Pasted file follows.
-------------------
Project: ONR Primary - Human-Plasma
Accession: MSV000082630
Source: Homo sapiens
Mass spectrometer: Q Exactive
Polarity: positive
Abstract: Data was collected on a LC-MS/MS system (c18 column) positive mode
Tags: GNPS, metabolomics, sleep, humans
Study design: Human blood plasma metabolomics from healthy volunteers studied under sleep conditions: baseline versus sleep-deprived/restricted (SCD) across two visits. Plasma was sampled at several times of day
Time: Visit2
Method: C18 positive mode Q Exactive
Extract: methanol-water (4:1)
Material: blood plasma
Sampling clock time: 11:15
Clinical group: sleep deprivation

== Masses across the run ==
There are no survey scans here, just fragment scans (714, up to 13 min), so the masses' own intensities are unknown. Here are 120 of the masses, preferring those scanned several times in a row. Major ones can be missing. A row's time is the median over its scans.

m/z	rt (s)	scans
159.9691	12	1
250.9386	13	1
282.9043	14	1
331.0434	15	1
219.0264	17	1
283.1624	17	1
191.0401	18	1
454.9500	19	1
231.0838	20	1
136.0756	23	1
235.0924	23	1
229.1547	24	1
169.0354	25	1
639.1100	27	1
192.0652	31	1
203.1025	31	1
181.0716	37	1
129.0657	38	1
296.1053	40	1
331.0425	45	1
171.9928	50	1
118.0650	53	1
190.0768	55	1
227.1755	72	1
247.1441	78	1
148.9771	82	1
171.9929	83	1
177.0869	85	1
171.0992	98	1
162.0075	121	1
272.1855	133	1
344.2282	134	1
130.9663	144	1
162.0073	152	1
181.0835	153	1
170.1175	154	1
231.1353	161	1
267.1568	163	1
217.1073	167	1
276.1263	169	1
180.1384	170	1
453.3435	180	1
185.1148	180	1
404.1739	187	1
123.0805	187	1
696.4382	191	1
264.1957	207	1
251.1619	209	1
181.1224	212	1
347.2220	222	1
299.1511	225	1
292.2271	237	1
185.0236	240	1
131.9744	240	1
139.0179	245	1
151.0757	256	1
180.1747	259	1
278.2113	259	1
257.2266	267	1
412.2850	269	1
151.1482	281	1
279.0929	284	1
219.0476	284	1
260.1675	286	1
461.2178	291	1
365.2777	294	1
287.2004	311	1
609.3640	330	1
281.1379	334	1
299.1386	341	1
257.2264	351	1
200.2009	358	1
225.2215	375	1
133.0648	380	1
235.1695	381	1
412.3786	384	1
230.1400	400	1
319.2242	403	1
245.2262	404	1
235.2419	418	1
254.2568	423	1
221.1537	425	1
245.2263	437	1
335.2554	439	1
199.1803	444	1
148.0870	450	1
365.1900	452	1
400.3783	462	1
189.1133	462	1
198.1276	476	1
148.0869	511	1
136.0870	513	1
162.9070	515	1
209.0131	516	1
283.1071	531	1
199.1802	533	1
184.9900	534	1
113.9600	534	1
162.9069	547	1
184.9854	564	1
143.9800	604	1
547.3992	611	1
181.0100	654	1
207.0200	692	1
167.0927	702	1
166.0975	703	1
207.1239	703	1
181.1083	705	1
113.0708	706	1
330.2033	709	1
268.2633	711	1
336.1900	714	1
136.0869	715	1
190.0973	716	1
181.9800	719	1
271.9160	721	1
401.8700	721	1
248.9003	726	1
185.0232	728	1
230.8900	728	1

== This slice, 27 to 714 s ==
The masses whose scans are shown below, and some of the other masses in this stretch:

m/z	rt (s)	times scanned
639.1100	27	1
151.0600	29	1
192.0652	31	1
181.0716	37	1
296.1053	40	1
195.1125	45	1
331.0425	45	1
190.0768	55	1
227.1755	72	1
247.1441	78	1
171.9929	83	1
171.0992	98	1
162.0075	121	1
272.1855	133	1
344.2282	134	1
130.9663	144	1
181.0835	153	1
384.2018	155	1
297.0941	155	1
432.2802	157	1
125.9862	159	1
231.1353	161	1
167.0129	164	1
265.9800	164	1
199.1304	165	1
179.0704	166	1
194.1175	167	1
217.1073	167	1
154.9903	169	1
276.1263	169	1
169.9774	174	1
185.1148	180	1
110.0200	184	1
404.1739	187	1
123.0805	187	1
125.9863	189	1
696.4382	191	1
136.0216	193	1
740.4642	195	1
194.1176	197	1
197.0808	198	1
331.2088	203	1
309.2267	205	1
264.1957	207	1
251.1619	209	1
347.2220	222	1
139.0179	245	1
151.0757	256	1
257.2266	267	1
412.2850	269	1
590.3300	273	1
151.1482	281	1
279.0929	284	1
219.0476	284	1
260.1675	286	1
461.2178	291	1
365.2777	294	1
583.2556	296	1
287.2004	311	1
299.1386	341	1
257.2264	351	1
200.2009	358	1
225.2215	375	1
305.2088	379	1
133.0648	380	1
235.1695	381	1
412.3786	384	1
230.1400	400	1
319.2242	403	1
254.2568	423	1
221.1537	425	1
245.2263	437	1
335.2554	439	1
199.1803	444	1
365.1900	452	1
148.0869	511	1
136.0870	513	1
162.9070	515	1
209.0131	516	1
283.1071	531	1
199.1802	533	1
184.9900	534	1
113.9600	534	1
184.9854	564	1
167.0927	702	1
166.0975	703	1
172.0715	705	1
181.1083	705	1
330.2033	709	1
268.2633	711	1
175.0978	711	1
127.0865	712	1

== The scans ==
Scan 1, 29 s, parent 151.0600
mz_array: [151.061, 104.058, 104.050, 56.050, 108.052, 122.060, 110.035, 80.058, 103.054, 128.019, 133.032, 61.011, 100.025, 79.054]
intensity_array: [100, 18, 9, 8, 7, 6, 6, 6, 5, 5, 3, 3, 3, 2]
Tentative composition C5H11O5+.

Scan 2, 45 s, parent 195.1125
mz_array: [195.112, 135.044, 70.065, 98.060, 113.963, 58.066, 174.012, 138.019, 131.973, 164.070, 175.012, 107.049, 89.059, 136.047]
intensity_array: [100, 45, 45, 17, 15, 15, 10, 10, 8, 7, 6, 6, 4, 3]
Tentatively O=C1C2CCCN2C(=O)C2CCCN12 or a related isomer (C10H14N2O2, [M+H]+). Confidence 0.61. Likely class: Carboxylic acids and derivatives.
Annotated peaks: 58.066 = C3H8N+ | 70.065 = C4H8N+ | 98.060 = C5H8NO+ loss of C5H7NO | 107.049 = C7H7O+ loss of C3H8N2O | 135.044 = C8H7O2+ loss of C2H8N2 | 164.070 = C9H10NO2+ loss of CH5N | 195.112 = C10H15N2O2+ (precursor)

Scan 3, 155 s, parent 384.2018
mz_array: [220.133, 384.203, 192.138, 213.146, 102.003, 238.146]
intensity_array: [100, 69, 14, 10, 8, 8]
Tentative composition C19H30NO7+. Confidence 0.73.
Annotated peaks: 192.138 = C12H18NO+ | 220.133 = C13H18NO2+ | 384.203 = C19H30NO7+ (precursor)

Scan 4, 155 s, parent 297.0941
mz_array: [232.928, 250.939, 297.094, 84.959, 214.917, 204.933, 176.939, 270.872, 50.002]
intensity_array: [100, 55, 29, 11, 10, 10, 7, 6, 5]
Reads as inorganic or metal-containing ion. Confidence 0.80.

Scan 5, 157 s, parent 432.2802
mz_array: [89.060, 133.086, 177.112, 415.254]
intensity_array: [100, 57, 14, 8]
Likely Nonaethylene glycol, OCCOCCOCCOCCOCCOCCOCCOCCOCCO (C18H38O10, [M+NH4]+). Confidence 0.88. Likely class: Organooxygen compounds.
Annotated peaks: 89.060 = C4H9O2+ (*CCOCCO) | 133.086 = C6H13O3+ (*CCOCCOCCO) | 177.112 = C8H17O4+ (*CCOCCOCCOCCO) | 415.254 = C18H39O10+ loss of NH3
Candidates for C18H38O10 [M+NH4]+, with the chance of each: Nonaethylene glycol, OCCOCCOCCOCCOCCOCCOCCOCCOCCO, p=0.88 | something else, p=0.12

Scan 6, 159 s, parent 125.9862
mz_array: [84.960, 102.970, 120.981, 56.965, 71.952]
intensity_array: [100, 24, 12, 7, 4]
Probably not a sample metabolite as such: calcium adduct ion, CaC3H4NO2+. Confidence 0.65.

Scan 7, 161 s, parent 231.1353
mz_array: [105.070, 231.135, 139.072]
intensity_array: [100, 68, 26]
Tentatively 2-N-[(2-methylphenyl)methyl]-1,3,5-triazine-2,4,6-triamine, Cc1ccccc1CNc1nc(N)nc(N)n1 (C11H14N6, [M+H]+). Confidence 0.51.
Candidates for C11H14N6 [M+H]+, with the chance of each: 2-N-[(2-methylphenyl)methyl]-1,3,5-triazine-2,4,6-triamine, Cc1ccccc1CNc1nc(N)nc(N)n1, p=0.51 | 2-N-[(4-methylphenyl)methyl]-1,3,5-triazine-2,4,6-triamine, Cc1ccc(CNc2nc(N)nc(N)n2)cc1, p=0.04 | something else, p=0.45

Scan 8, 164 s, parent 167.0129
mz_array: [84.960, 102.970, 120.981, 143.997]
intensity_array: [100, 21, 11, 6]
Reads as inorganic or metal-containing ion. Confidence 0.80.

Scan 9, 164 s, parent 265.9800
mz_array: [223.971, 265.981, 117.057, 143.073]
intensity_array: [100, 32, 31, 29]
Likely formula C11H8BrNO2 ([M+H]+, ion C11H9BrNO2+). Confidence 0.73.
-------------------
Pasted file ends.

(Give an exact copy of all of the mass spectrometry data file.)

Project: ONR Primary - Human-Plasma
Accession: MSV000082630
Source: Homo sapiens
Mass spectrometer: Q Exactive
Polarity: positive
Abstract: Data was collected on a LC-MS/MS system (c18 column) positive mode
Tags: GNPS, metabolomics, sleep, humans
Study design: Human blood plasma metabolomics from healthy volunteers studied under sleep conditions: baseline versus sleep-deprived/restricted (SCD) across two visits. Plasma was sampled at several times of day
Time: Visit2
Method: C18 positive mode Q Exactive
Extract: methanol-water (4:1)
Material: blood plasma
Sampling clock time: 11:15
Clinical group: sleep deprivation

== Masses across the run ==
There are no survey scans here, just fragment scans (714, up to 13 min), so the masses' own intensities are unknown. Here are 120 of the masses, preferring those scanned several times in a row. Major ones can be missing. A row's time is the median over its scans.

m/z	rt (s)	scans
159.9691	12	1
250.9386	13	1
282.9043	14	1
331.0434	15	1
219.0264	17	1
283.1624	17	1
191.0401	18	1
454.9500	19	1
231.0838	20	1
136.0756	23	1
235.0924	23	1
229.1547	24	1
169.0354	25	1
639.1100	27	1
192.0652	31	1
203.1025	31	1
181.0716	37	1
129.0657	38	1
296.1053	40	1
331.0425	45	1
171.9928	50	1
118.0650	53	1
190.0768	55	1
227.1755	72	1
247.1441	78	1
148.9771	82	1
171.9929	83	1
177.0869	85	1
171.0992	98	1
162.0075	121	1
272.1855	133	1
344.2282	134	1
130.9663	144	1
162.0073	152	1
181.0835	153	1
170.1175	154	1
231.1353	161	1
267.1568	163	1
217.1073	167	1
276.1263	169	1
180.1384	170	1
453.3435	180	1
185.1148	180	1
404.1739	187	1
123.0805	187	1
696.4382	191	1
264.1957	207	1
251.1619	209	1
181.1224	212	1
347.2220	222	1
299.1511	225	1
292.2271	237	1
185.0236	240	1
131.9744	240	1
139.0179	245	1
151.0757	256	1
180.1747	259	1
278.2113	259	1
257.2266	267	1
412.2850	269	1
151.1482	281	1
279.0929	284	1
219.0476	284	1
260.1675	286	1
461.2178	291	1
365.2777	294	1
287.2004	311	1
609.3640	330	1
281.1379	334	1
299.1386	341	1
257.2264	351	1
200.2009	358	1
225.2215	375	1
133.0648	380	1
235.1695	381	1
412.3786	384	1
230.1400	400	1
319.2242	403	1
245.2262	404	1
235.2419	418	1
254.2568	423	1
221.1537	425	1
245.2263	437	1
335.2554	439	1
199.1803	444	1
148.0870	450	1
365.1900	452	1
400.3783	462	1
189.1133	462	1
198.1276	476	1
148.0869	511	1
136.0870	513	1
162.9070	515	1
209.0131	516	1
283.1071	531	1
199.1802	533	1
184.9900	534	1
113.9600	534	1
162.9069	547	1
184.9854	564	1
143.9800	604	1
547.3992	611	1
181.0100	654	1
207.0200	692	1
167.0927	702	1
166.0975	703	1
207.1239	703	1
181.1083	705	1
113.0708	706	1
330.2033	709	1
268.2633	711	1
336.1900	714	1
136.0869	715	1
190.0973	716	1
181.9800	719	1
271.9160	721	1
401.8700	721	1
248.9003	726	1
185.0232	728	1
230.8900	728	1

== This slice, 27 to 714 s ==
The masses whose scans are shown below, and some of the other masses in this stretch:

m/z	rt (s)	times scanned
639.1100	27	1
151.0600	29	1
192.0652	31	1
181.0716	37	1
296.1053	40	1
195.1125	45	1
331.0425	45	1
190.0768	55	1
227.1755	72	1
247.1441	78	1
171.9929	83	1
171.0992	98	1
162.0075	121	1
272.1855	133	1
344.2282	134	1
130.9663	144	1
181.0835	153	1
384.2018	155	1
297.0941	155	1
432.2802	157	1
125.9862	159	1
231.1353	161	1
167.0129	164	1
265.9800	164	1
199.1304	165	1
179.0704	166	1
194.1175	167	1
217.1073	167	1
154.9903	169	1
276.1263	169	1
169.9774	174	1
185.1148	180	1
110.0200	184	1
404.1739	187	1
123.0805	187	1
125.9863	189	1
696.4382	191	1
136.0216	193	1
740.4642	195	1
194.1176	197	1
197.0808	198	1
331.2088	203	1
309.2267	205	1
264.1957	207	1
251.1619	209	1
347.2220	222	1
139.0179	245	1
151.0757	256	1
257.2266	267	1
412.2850	269	1
590.3300	273	1
151.1482	281	1
279.0929	284	1
219.0476	284	1
260.1675	286	1
461.2178	291	1
365.2777	294	1
583.2556	296	1
287.2004	311	1
299.1386	341	1
257.2264	351	1
200.2009	358	1
225.2215	375	1
305.2088	379	1
133.0648	380	1
235.1695	381	1
412.3786	384	1
230.1400	400	1
319.2242	403	1
254.2568	423	1
221.1537	425	1
245.2263	437	1
335.2554	439	1
199.1803	444	1
365.1900	452	1
148.0869	511	1
136.0870	513	1
162.9070	515	1
209.0131	516	1
283.1071	531	1
199.1802	533	1
184.9900	534	1
113.9600	534	1
184.9854	564	1
167.0927	702	1
166.0975	703	1
172.0715	705	1
181.1083	705	1
330.2033	709	1
268.2633	711	1
175.0978	711	1
127.0865	712	1

== The scans ==
Scan 1, 29 s, parent 151.0600
mz_array: [151.061, 104.058, 104.050, 56.050, 108.052, 122.060, 110.035, 80.058, 103.054, 128.019, 133.032, 61.011, 100.025, 79.054]
intensity_array: [100, 18, 9, 8, 7, 6, 6, 6, 5, 5, 3, 3, 3, 2]
Tentative composition C5H11O5+.

Scan 2, 45 s, parent 195.1125
mz_array: [195.112, 135.044, 70.065, 98.060, 113.963, 58.066, 174.012, 138.019, 131.973, 164.070, 175.012, 107.049, 89.059, 136.047]
intensity_array: [100, 45, 45, 17, 15, 15, 10, 10, 8, 7, 6, 6, 4, 3]
Tentatively O=C1C2CCCN2C(=O)C2CCCN12 or a related isomer (C10H14N2O2, [M+H]+). Confidence 0.61. Likely class: Carboxylic acids and derivatives.
Annotated peaks: 58.066 = C3H8N+ | 70.065 = C4H8N+ | 98.060 = C5H8NO+ loss of C5H7NO | 107.049 = C7H7O+ loss of C3H8N2O | 135.044 = C8H7O2+ loss of C2H8N2 | 164.070 = C9H10NO2+ loss of CH5N | 195.112 = C10H15N2O2+ (precursor)

Scan 3, 155 s, parent 384.2018
mz_array: [220.133, 384.203, 192.138, 213.146, 102.003, 238.146]
intensity_array: [100, 69, 14, 10, 8, 8]
Tentative composition C19H30NO7+. Confidence 0.73.
Annotated peaks: 192.138 = C12H18NO+ | 220.133 = C13H18NO2+ | 384.203 = C19H30NO7+ (precursor)

Scan 4, 155 s, parent 297.0941
mz_array: [232.928, 250.939, 297.094, 84.959, 214.917, 204.933, 176.939, 270.872, 50.002]
intensity_array: [100, 55, 29, 11, 10, 10, 7, 6, 5]
Reads as inorganic or metal-containing ion. Confidence 0.80.

Scan 5, 157 s, parent 432.2802
mz_array: [89.060, 133.086, 177.112, 415.254]
intensity_array: [100, 57, 14, 8]
Likely Nonaethylene glycol, OCCOCCOCCOCCOCCOCCOCCOCCOCCO (C18H38O10, [M+NH4]+). Confidence 0.88. Likely class: Organooxygen compounds.
Annotated peaks: 89.060 = C4H9O2+ (*CCOCCO) | 133.086 = C6H13O3+ (*CCOCCOCCO) | 177.112 = C8H17O4+ (*CCOCCOCCOCCO) | 415.254 = C18H39O10+ loss of NH3
Candidates for C18H38O10 [M+NH4]+, with the chance of each: Nonaethylene glycol, OCCOCCOCCOCCOCCOCCOCCOCCOCCO, p=0.88 | something else, p=0.12

Scan 6, 159 s, parent 125.9862
mz_array: [84.960, 102.970, 120.981, 56.965, 71.952]
intensity_array: [100, 24, 12, 7, 4]
Probably not a sample metabolite as such: calcium adduct ion, CaC3H4NO2+. Confidence 0.65.

Scan 7, 161 s, parent 231.1353
mz_array: [105.070, 231.135, 139.072]
intensity_array: [100, 68, 26]
Tentatively 2-N-[(2-methylphenyl)methyl]-1,3,5-triazine-2,4,6-triamine, Cc1ccccc1CNc1nc(N)nc(N)n1 (C11H14N6, [M+H]+). Confidence 0.51.
Candidates for C11H14N6 [M+H]+, with the chance of each: 2-N-[(2-methylphenyl)methyl]-1,3,5-triazine-2,4,6-triamine, Cc1ccccc1CNc1nc(N)nc(N)n1, p=0.51 | 2-N-[(4-methylphenyl)methyl]-1,3,5-triazine-2,4,6-triamine, Cc1ccc(CNc2nc(N)nc(N)n2)cc1, p=0.04 | something else, p=0.45

Scan 8, 164 s, parent 167.0129
mz_array: [84.960, 102.970, 120.981, 143.997]
intensity_array: [100, 21, 11, 6]
Reads as inorganic or metal-containing ion. Confidence 0.80.

Scan 9, 164 s, parent 265.9800
mz_array: [223.971, 265.981, 117.057, 143.073]
intensity_array: [100, 32, 31, 29]
Likely formula C11H8BrNO2 ([M+H]+, ion C11H9BrNO2+). Confidence 0.73.